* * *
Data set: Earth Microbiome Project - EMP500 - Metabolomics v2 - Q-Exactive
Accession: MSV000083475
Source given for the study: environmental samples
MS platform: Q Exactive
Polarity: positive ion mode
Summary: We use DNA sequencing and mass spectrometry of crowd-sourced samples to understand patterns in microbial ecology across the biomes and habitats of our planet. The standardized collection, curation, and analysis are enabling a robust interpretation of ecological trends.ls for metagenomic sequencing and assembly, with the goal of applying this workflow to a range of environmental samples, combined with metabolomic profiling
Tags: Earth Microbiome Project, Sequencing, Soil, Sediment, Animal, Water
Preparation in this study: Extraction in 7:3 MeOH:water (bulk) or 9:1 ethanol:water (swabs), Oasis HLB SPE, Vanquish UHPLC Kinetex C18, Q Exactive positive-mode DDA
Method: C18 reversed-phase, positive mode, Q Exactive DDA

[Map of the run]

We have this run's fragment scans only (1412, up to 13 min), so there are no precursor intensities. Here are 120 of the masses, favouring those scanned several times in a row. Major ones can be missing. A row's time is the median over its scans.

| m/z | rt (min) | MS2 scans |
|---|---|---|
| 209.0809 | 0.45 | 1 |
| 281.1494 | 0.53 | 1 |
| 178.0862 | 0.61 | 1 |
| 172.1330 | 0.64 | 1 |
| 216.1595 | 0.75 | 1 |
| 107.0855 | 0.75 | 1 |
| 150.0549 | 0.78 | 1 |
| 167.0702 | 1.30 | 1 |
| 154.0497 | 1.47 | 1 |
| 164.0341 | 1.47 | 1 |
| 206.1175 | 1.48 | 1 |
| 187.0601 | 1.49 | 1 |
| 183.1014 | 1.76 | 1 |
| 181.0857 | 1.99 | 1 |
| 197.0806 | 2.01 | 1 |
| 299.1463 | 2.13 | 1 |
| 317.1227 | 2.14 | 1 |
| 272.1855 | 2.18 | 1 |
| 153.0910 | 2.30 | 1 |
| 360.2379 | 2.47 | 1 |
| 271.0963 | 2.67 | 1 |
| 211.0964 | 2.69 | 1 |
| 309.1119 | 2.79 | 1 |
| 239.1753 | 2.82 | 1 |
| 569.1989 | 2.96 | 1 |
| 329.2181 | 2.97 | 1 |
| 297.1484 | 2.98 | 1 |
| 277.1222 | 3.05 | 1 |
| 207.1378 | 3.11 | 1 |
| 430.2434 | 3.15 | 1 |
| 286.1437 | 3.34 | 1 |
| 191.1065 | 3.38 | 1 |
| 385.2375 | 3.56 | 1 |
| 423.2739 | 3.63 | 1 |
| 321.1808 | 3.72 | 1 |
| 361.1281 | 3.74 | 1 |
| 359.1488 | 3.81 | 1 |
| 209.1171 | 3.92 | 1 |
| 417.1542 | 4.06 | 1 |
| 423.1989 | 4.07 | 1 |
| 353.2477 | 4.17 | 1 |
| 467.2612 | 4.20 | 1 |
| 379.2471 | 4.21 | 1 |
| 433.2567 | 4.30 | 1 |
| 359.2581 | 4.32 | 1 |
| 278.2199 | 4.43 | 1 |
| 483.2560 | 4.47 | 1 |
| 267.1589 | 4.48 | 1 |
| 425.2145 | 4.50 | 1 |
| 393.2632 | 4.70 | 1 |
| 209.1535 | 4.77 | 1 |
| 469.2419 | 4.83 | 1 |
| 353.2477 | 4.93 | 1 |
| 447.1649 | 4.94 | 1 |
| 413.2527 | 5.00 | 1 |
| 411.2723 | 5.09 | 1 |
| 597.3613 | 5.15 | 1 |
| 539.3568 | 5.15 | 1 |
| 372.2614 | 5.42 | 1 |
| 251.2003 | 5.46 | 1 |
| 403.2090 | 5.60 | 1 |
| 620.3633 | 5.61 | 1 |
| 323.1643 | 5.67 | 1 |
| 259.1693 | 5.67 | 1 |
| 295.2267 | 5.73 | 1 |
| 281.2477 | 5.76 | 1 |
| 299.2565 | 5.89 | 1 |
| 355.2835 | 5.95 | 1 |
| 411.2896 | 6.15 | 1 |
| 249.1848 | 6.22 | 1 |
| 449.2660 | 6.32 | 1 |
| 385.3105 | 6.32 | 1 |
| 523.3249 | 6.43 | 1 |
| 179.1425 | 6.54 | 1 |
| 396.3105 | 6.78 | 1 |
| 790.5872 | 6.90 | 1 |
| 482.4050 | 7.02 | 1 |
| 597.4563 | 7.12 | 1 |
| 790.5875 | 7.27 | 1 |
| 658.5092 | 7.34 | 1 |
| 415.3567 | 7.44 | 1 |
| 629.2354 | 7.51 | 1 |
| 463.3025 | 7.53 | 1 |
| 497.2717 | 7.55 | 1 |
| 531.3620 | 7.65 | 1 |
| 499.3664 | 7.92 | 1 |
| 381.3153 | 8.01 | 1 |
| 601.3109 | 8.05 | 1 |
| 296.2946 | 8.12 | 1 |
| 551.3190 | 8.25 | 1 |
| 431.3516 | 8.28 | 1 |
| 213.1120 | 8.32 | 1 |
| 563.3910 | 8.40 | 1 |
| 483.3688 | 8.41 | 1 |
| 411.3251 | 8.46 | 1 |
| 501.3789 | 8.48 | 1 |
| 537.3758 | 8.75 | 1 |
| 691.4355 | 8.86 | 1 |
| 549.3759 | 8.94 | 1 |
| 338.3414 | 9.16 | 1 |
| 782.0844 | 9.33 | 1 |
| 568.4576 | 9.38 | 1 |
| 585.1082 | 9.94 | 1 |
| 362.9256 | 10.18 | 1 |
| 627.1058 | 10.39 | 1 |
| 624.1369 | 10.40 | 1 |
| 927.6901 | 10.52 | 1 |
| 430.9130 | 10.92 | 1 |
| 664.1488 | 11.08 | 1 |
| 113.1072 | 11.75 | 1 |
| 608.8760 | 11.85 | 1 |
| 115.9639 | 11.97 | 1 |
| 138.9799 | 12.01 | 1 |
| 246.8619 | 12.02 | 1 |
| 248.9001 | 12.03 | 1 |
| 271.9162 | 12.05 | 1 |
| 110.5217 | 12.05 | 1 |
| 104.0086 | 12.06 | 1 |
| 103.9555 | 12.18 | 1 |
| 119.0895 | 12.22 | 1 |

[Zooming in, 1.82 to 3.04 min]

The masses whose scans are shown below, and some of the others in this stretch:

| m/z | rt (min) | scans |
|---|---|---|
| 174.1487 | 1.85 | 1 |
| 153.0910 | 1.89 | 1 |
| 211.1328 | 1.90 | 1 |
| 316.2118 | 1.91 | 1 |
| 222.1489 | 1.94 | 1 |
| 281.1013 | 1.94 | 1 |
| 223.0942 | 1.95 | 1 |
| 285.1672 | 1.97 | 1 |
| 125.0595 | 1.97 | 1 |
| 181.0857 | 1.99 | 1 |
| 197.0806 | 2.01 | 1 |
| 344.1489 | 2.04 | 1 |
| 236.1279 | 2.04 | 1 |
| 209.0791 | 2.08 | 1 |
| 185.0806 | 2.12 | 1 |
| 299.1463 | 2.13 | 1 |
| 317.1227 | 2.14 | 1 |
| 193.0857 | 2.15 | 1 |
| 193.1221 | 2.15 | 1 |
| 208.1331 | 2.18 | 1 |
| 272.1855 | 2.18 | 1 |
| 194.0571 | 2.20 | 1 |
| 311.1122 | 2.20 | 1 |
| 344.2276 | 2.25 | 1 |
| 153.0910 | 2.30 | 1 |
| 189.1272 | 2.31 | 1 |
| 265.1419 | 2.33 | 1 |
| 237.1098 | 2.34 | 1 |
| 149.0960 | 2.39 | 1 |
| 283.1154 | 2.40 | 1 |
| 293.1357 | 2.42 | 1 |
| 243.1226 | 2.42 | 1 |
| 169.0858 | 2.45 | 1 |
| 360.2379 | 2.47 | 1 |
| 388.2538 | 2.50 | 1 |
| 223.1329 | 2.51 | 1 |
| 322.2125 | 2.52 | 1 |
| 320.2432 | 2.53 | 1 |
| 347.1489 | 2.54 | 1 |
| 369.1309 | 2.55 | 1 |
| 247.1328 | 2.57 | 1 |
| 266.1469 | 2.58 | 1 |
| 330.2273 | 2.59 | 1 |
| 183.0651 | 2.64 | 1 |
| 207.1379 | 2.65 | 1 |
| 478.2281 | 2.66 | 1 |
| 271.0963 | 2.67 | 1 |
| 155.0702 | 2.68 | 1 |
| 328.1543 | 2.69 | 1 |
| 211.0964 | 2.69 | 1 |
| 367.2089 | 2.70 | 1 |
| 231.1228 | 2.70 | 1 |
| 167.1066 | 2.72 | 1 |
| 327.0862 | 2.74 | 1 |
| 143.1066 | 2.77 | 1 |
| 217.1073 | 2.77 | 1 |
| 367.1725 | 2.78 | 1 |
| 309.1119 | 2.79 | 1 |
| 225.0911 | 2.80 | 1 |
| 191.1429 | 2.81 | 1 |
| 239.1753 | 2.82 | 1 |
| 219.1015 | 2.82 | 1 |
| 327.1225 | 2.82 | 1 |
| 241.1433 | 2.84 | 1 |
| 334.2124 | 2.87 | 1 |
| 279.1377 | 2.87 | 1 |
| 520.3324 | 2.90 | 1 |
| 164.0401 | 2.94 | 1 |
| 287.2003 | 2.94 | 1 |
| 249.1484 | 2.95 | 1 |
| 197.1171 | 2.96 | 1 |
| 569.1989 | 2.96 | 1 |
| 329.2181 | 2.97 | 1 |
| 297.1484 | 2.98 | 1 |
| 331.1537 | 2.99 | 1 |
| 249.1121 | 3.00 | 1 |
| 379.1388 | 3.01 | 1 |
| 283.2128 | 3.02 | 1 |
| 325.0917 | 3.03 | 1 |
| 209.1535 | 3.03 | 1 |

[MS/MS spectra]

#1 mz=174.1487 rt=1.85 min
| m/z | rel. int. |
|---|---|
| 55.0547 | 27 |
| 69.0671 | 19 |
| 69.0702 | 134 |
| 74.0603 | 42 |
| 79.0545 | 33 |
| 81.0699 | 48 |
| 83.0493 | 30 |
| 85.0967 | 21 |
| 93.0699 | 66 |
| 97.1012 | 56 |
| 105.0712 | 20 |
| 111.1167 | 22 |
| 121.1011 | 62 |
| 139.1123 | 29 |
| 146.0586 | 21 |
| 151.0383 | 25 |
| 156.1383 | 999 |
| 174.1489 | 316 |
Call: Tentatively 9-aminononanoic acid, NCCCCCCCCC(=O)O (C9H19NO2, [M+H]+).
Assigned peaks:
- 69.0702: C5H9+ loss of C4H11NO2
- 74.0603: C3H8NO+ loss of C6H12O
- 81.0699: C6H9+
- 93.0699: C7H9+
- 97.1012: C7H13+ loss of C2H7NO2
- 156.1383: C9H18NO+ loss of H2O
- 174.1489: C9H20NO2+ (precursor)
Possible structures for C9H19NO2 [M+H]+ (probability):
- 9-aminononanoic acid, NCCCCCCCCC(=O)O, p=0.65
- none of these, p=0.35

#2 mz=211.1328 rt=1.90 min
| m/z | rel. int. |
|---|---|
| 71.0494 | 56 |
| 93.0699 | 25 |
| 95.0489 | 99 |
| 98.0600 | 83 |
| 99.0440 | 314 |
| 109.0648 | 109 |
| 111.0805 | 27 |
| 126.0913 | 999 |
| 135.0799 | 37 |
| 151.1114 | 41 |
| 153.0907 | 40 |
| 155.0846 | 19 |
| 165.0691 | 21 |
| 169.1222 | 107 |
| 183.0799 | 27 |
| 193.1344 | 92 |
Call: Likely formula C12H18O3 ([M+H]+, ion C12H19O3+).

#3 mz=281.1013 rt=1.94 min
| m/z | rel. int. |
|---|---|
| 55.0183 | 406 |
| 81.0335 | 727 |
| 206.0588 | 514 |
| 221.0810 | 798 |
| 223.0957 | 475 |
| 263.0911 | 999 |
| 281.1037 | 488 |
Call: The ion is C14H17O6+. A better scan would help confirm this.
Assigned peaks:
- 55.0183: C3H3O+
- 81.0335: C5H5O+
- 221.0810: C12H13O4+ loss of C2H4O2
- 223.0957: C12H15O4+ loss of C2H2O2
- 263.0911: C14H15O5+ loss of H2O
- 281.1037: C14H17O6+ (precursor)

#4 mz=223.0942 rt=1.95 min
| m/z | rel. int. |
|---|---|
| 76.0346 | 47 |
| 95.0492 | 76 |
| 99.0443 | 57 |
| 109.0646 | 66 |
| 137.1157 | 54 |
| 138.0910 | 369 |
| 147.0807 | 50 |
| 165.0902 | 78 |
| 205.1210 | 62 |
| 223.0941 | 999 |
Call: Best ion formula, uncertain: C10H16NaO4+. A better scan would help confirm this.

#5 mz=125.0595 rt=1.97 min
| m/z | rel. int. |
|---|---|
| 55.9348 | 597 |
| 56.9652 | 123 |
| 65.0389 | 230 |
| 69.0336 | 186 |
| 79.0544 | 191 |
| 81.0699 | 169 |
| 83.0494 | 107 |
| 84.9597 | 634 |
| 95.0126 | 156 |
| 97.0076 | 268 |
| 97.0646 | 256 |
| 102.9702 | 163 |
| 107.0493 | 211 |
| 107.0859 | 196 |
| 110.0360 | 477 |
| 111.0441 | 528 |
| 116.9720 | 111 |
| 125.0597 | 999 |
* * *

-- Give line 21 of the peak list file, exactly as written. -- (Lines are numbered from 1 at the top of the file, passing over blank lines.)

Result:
| 167.0702 | 1.30 | 1 |